One of three white members on the NAACP board, Rauh had been summoned to New York for an emergency meeting in a telegram signed by some of the most important African-American leaders in the country, including Ben Hooks, Coretta Scott King, Kenneth Clark, and Vernon Jordan. The purpose of the meeting, they said, would be to assess the impact of Young's resignation "on our role in shaping American foreign policy, black-Jewish relations and black-administration relations." From this session, they hoped, "a consensus will be reached ... including the possibility of a subsequent conference with principal Jewish leaders."

When he arrived at the organization's offices, however, Rauh discovered that the other white board members had declined to appear and that the members of the board seemed reluctant to begin the meeting. Hooks, the chairman of the NAACP board, and Clark, the distinguished psychologist, drew Rauh aside and explained that several people who were not board members had turned up to join the session. Hooks also suggested that Rauh's presence might inflame the discussion. Clark became angry at that suggestion and said he would boycott the meeting unless Rauh could attend. In an attempt to calm the waters, Rauh said he would sit in a nearby office, where they could keep him informed about the discussions.

For several hours, the former lawyer for A. Philip Randolph's union of sleeping car porters and the Mississippi Freedom Democratic Party in 1964 found himself excluded from a meeting likely to have a major impact on the future of black-Jewish relations. In the adjoining conference room, the organization's board members held heated discussions, with Clark popping in and out to keep Rauh informed. Clark feared the group would draft a resolution linking Young's demise to the mounting tensions over affirmative action. In an attempt to counter that impression, Rauh pleaded for a clear statement that "there is no evidence of Jewish pressure ... and the President should make clear that his decision was based rather on the State Department's insistence."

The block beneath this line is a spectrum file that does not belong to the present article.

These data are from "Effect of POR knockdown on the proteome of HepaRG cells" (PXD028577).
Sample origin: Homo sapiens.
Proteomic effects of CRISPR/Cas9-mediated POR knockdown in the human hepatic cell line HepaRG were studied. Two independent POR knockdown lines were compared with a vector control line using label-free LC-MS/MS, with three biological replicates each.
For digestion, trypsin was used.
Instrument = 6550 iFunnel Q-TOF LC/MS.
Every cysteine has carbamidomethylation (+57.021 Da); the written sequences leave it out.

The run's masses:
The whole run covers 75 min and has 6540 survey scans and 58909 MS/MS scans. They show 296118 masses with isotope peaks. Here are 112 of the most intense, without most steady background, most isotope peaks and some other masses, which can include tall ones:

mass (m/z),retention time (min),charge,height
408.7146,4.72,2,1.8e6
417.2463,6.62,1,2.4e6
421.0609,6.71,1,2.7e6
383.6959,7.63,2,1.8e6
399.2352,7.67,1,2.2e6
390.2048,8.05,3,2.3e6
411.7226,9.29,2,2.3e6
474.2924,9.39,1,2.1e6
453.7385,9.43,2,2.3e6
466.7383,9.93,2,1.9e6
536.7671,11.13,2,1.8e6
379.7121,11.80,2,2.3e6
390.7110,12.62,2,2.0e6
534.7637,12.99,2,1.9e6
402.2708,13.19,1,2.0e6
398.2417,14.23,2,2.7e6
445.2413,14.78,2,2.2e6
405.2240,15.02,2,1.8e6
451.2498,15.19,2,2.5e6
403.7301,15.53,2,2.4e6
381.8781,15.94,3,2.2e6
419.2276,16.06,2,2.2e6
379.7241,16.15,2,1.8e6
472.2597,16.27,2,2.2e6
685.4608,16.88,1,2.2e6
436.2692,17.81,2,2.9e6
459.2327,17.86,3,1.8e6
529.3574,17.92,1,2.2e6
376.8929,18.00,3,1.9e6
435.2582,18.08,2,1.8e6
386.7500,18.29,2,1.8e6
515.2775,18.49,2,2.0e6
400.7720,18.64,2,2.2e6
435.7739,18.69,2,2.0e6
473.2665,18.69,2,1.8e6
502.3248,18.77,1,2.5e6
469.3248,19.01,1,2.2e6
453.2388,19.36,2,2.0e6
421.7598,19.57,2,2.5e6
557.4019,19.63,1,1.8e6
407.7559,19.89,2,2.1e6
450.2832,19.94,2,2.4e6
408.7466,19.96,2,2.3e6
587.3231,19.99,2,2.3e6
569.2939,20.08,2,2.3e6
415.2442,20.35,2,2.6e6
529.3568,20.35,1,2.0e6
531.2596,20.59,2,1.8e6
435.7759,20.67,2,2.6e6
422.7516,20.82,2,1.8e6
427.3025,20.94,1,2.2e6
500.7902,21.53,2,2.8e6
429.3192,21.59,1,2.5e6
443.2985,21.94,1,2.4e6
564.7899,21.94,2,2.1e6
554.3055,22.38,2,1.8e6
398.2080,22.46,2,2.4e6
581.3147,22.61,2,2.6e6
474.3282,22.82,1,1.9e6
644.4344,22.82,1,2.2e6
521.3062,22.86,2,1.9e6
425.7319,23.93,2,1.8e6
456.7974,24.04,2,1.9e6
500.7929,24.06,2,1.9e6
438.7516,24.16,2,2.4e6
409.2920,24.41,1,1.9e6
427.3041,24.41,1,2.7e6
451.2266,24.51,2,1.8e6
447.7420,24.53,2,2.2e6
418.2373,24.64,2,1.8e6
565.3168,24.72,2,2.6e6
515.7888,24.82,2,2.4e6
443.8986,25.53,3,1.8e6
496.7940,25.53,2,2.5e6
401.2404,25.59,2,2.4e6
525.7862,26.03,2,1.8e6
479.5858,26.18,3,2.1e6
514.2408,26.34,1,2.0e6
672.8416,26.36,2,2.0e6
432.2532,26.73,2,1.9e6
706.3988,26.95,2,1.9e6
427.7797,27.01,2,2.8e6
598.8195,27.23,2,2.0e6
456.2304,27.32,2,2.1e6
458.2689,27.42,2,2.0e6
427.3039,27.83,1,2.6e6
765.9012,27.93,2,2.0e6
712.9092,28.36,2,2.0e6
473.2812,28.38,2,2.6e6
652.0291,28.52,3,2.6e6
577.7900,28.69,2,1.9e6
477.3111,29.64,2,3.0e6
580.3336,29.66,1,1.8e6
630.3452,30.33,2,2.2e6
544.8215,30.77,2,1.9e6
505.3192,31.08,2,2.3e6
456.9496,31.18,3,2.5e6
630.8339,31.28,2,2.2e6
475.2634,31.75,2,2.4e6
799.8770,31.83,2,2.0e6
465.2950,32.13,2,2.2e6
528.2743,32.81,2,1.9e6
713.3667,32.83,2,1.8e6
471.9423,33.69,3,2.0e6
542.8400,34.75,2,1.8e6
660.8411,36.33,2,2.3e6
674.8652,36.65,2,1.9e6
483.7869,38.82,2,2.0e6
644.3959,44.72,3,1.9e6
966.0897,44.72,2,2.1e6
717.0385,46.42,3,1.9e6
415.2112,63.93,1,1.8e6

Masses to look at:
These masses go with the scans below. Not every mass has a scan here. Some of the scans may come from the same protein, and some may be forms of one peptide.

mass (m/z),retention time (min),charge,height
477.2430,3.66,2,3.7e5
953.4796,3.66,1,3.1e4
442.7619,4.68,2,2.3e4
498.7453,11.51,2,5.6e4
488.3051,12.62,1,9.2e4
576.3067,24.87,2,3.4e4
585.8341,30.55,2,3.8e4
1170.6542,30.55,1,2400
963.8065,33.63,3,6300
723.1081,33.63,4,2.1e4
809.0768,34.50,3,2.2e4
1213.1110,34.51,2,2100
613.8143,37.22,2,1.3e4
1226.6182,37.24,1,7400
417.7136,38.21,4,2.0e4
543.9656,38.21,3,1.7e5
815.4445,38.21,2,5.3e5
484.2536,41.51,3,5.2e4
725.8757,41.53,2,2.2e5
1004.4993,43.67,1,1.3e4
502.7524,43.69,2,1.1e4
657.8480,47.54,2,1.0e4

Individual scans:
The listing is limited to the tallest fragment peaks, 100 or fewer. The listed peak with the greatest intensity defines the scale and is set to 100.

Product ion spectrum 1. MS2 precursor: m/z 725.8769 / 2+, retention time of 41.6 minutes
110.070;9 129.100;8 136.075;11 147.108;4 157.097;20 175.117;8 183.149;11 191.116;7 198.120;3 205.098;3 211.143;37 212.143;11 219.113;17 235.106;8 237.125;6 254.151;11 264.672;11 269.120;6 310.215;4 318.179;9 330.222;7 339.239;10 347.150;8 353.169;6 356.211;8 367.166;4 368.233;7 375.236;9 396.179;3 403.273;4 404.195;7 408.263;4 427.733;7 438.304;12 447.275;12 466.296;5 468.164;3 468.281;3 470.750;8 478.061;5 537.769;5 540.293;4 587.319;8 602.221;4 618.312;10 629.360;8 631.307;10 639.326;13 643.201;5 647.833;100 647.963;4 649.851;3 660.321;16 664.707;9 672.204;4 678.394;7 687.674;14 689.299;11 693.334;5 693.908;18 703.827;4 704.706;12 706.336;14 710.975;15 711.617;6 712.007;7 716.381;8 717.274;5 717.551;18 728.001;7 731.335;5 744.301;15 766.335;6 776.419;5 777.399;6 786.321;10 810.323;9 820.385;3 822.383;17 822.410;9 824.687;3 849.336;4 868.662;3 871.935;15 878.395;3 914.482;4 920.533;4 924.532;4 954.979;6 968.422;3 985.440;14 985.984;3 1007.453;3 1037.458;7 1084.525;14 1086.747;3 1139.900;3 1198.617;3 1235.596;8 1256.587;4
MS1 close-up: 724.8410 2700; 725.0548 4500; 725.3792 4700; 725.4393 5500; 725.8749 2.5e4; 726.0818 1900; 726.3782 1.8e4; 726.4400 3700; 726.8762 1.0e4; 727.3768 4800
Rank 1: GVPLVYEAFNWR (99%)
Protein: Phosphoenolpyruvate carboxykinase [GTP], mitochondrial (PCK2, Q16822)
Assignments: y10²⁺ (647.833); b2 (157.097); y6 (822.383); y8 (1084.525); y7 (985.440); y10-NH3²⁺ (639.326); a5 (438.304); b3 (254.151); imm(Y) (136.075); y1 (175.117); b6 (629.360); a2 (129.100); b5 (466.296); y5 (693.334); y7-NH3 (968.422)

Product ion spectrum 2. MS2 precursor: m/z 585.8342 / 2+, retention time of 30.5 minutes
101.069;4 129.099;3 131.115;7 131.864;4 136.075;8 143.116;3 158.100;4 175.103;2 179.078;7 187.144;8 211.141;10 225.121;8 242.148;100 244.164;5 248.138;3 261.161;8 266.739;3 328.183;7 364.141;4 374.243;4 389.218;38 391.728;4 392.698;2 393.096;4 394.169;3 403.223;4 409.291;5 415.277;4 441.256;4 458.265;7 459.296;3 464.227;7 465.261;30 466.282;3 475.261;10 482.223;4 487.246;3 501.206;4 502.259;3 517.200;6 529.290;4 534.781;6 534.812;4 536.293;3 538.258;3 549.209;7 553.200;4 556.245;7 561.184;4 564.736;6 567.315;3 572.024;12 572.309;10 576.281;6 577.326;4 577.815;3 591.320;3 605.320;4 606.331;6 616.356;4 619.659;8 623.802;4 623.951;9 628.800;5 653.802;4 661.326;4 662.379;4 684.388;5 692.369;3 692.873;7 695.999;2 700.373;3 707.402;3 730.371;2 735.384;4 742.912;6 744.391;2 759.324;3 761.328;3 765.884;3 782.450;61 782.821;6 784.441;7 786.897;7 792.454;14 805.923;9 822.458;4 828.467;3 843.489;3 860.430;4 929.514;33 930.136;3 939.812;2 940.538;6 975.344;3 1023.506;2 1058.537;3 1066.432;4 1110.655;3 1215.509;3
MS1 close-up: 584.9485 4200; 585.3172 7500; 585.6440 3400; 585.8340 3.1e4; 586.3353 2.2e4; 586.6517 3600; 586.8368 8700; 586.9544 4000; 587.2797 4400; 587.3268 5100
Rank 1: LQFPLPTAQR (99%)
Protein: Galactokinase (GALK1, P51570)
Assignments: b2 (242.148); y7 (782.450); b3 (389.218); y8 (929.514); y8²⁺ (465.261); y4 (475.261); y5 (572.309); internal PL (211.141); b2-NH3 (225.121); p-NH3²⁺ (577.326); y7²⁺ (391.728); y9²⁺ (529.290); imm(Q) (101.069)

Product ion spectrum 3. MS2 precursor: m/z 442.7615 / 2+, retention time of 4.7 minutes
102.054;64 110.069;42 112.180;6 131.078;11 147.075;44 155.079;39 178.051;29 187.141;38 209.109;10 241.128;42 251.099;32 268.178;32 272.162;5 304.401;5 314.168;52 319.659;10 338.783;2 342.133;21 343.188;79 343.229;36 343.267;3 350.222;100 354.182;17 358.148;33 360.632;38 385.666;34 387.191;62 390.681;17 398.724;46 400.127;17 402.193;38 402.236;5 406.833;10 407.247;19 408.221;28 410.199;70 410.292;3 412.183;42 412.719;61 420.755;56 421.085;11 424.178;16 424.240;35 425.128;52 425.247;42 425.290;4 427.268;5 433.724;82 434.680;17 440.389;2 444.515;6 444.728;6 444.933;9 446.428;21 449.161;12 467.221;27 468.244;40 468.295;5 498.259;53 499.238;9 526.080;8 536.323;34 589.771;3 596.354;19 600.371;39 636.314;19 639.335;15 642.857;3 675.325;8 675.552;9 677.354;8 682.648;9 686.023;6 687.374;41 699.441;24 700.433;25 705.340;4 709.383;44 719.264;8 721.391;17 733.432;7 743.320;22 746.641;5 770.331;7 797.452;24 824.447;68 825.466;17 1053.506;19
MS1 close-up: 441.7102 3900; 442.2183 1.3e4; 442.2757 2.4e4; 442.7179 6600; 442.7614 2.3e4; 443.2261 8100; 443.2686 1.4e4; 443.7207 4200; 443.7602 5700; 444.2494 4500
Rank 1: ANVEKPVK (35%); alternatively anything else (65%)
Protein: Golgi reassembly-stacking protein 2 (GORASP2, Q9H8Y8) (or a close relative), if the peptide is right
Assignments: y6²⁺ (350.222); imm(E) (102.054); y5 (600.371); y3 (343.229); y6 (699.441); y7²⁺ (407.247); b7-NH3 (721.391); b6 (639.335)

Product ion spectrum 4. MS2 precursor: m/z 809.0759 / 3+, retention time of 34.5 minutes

Rauh knew that Young had been forced out, not by Jewish pressure, but by his enemies at State, including secretary of state Cyrus Vance. The ambassador had not endeared himself to the secretary by comparing dissidents in the Soviet Union to American civil rights protestors or by alleging that the United States had "hundred, perhaps thousands of political prisoners." But Rauh's effort to shift responsibility to the State Department never made it into the NAACP's final announcement, which simply urged Carter "to give a full and clear explanation of the reasons for the acceptance of that [Young's] resignation."

Hooks soon escalated the Young controversy in a separate pamphlet noting that the white American ambassador to Austria had not been fired when he met with PLO representatives, that Jews employed an "Orwellian perversion of language" when they equated affirmative action programs with quotas, and that Israel engaged in military traffic with "the illegitimate and oppressive racist regimes in South Africa and Southern Rhodesia."

Many Jewish leaders, led by Rabbi Alexander Schindler of the Union of American Hebrew Congregations, immediately rebuked the NAACP for fomenting "a needless and hurtful confrontation between Blacks and Jews." Once reports of Rauh's banishment from the board meeting hit the newspapers, he received messages of condolence from some Jews, while others expressed delight in what they regarded as a humiliation that confirmed their belief in the unbridgeable political gap now separating blacks and Jews.

Cincinnati, 1921